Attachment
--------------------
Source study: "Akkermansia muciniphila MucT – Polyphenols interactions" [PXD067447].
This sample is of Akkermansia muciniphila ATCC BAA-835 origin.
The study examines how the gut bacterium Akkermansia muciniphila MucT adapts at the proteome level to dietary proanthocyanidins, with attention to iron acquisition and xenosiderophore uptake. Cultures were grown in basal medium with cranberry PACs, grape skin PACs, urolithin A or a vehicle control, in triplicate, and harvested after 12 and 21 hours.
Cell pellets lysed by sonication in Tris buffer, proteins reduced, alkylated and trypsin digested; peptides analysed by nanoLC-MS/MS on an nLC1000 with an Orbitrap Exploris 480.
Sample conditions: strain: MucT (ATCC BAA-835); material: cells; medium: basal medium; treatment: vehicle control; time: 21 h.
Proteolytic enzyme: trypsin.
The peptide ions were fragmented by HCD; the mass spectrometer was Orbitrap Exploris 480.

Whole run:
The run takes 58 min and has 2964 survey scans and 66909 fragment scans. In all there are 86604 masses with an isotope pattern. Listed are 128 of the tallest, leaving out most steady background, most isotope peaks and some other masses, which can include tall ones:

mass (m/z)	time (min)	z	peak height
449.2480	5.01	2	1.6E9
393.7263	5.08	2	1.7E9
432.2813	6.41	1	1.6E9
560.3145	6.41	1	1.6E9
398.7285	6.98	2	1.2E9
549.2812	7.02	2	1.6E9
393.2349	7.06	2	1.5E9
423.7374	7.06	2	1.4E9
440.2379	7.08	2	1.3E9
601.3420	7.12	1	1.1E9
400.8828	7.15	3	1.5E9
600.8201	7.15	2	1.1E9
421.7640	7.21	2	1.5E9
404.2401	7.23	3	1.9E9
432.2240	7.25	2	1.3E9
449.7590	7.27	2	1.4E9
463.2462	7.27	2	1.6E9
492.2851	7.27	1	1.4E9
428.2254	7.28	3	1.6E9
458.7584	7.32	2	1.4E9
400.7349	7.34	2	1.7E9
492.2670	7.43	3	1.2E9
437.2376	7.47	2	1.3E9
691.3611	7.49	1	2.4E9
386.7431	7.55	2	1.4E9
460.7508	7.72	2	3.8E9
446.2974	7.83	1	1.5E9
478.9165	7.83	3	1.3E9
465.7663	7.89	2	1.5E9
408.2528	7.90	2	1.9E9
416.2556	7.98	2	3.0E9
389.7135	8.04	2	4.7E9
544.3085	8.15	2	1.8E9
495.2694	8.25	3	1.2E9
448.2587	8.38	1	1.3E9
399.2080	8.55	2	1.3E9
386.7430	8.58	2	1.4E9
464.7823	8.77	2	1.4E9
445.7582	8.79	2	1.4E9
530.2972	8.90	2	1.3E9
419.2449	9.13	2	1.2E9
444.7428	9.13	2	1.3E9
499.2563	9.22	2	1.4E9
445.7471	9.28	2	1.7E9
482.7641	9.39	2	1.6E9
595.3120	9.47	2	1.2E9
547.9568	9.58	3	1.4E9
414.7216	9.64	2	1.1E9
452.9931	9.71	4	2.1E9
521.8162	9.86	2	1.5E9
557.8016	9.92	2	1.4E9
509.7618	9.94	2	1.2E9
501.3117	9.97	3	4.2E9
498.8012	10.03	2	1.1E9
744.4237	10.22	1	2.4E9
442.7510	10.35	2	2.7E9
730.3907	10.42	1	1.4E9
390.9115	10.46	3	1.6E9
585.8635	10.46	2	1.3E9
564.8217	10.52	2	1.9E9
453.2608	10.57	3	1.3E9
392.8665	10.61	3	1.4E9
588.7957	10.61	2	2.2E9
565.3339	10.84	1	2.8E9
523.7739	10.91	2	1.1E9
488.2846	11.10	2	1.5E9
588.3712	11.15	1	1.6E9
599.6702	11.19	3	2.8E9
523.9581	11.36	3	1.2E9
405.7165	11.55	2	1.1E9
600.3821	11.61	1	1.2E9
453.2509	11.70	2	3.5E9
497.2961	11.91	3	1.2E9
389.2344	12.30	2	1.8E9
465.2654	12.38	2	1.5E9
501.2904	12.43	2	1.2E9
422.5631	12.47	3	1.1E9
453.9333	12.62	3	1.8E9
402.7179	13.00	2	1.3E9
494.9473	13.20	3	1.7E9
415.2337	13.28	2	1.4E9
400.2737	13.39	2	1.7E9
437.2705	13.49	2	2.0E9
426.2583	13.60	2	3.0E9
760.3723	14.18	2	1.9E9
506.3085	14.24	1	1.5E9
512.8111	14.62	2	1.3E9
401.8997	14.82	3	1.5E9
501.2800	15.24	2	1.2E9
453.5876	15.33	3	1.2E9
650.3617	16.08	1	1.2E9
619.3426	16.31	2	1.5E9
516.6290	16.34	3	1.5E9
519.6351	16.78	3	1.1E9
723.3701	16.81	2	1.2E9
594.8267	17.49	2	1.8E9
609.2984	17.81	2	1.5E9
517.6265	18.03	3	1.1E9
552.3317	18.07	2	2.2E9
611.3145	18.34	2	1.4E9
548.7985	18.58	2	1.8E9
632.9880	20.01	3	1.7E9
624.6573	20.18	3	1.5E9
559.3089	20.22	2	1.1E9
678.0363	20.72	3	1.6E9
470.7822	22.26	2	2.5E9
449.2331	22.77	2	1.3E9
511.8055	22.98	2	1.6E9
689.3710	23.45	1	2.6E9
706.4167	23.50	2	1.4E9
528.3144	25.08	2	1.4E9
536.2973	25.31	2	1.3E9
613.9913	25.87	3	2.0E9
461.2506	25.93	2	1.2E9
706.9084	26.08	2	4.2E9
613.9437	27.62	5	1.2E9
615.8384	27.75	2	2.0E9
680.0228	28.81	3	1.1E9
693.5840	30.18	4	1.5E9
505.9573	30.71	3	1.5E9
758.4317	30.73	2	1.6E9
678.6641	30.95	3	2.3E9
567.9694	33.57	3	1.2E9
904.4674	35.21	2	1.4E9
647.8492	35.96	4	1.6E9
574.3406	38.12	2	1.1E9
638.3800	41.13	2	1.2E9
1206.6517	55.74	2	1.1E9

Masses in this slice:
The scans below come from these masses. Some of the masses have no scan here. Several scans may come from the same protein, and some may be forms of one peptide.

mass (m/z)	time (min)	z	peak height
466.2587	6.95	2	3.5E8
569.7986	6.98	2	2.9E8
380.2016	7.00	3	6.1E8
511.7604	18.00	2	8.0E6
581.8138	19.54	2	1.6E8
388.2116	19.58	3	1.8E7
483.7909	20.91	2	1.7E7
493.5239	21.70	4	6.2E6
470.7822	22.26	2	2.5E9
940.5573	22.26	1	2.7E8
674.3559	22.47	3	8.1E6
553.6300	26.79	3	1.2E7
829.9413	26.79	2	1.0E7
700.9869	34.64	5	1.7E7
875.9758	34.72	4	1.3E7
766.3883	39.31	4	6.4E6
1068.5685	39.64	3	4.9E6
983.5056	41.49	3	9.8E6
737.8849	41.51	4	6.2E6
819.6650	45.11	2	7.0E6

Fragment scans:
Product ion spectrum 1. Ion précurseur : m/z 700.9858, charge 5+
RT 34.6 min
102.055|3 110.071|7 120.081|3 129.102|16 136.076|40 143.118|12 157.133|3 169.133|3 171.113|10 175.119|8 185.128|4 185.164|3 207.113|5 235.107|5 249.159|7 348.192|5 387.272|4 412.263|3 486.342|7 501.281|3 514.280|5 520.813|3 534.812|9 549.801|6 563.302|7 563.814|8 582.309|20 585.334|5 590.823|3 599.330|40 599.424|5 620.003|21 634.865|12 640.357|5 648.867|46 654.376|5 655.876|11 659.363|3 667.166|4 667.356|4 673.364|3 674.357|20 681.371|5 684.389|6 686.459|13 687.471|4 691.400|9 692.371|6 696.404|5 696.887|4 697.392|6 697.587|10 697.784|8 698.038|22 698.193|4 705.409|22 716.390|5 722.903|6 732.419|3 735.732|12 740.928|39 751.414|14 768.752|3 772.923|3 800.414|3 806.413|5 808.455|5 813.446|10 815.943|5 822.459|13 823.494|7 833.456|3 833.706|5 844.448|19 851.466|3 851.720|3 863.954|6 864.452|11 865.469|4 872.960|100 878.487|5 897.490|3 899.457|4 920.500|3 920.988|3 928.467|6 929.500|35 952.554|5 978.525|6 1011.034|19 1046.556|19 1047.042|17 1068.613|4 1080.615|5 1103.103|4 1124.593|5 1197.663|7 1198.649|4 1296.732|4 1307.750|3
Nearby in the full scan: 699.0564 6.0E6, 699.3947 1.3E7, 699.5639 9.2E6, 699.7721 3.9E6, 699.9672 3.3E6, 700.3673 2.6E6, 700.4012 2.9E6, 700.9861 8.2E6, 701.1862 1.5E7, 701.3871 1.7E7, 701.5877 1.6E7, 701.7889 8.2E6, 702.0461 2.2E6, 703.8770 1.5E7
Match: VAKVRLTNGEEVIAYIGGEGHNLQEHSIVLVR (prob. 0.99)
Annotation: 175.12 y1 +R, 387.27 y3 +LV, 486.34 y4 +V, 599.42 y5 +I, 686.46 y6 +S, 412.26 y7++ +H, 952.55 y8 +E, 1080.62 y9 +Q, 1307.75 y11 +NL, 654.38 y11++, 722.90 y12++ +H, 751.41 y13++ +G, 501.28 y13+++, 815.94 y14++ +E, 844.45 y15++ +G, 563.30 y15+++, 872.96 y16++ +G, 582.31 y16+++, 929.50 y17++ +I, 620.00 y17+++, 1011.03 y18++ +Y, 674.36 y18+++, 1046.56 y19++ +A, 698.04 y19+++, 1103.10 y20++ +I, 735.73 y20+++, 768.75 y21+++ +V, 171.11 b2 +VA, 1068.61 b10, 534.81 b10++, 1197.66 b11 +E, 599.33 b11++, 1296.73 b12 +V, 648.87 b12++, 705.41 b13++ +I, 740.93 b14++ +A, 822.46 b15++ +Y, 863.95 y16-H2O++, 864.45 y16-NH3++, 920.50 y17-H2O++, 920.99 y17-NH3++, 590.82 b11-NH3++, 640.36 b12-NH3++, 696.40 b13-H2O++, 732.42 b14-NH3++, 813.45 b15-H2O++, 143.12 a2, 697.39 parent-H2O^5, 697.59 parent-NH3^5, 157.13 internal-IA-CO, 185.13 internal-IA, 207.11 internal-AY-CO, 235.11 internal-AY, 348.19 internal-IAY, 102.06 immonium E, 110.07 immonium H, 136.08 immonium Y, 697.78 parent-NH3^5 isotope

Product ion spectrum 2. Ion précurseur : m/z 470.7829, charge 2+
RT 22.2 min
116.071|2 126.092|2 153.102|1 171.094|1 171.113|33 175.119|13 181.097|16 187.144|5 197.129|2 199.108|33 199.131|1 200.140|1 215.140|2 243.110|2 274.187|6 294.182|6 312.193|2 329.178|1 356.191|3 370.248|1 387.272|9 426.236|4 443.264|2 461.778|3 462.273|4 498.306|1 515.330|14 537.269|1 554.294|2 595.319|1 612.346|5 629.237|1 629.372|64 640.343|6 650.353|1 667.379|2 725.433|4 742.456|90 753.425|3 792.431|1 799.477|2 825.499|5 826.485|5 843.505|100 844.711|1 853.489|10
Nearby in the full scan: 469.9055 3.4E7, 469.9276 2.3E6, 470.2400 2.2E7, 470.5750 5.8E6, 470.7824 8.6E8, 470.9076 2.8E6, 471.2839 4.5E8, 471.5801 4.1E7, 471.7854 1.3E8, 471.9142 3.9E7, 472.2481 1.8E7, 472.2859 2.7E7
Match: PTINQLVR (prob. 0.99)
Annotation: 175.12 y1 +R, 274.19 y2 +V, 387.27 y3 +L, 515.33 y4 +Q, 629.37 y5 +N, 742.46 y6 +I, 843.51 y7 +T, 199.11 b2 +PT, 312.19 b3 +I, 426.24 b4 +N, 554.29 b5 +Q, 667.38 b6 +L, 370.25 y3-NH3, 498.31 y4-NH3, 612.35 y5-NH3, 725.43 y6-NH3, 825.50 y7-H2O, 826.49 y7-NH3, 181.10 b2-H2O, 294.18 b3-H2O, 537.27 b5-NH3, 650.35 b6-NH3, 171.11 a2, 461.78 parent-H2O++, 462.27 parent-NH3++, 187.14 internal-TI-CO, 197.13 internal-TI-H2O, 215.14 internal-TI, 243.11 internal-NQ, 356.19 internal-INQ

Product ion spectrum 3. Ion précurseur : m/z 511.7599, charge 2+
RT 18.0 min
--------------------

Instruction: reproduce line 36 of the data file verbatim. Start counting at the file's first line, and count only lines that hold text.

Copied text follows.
460.7508	7.72	2	3.8E9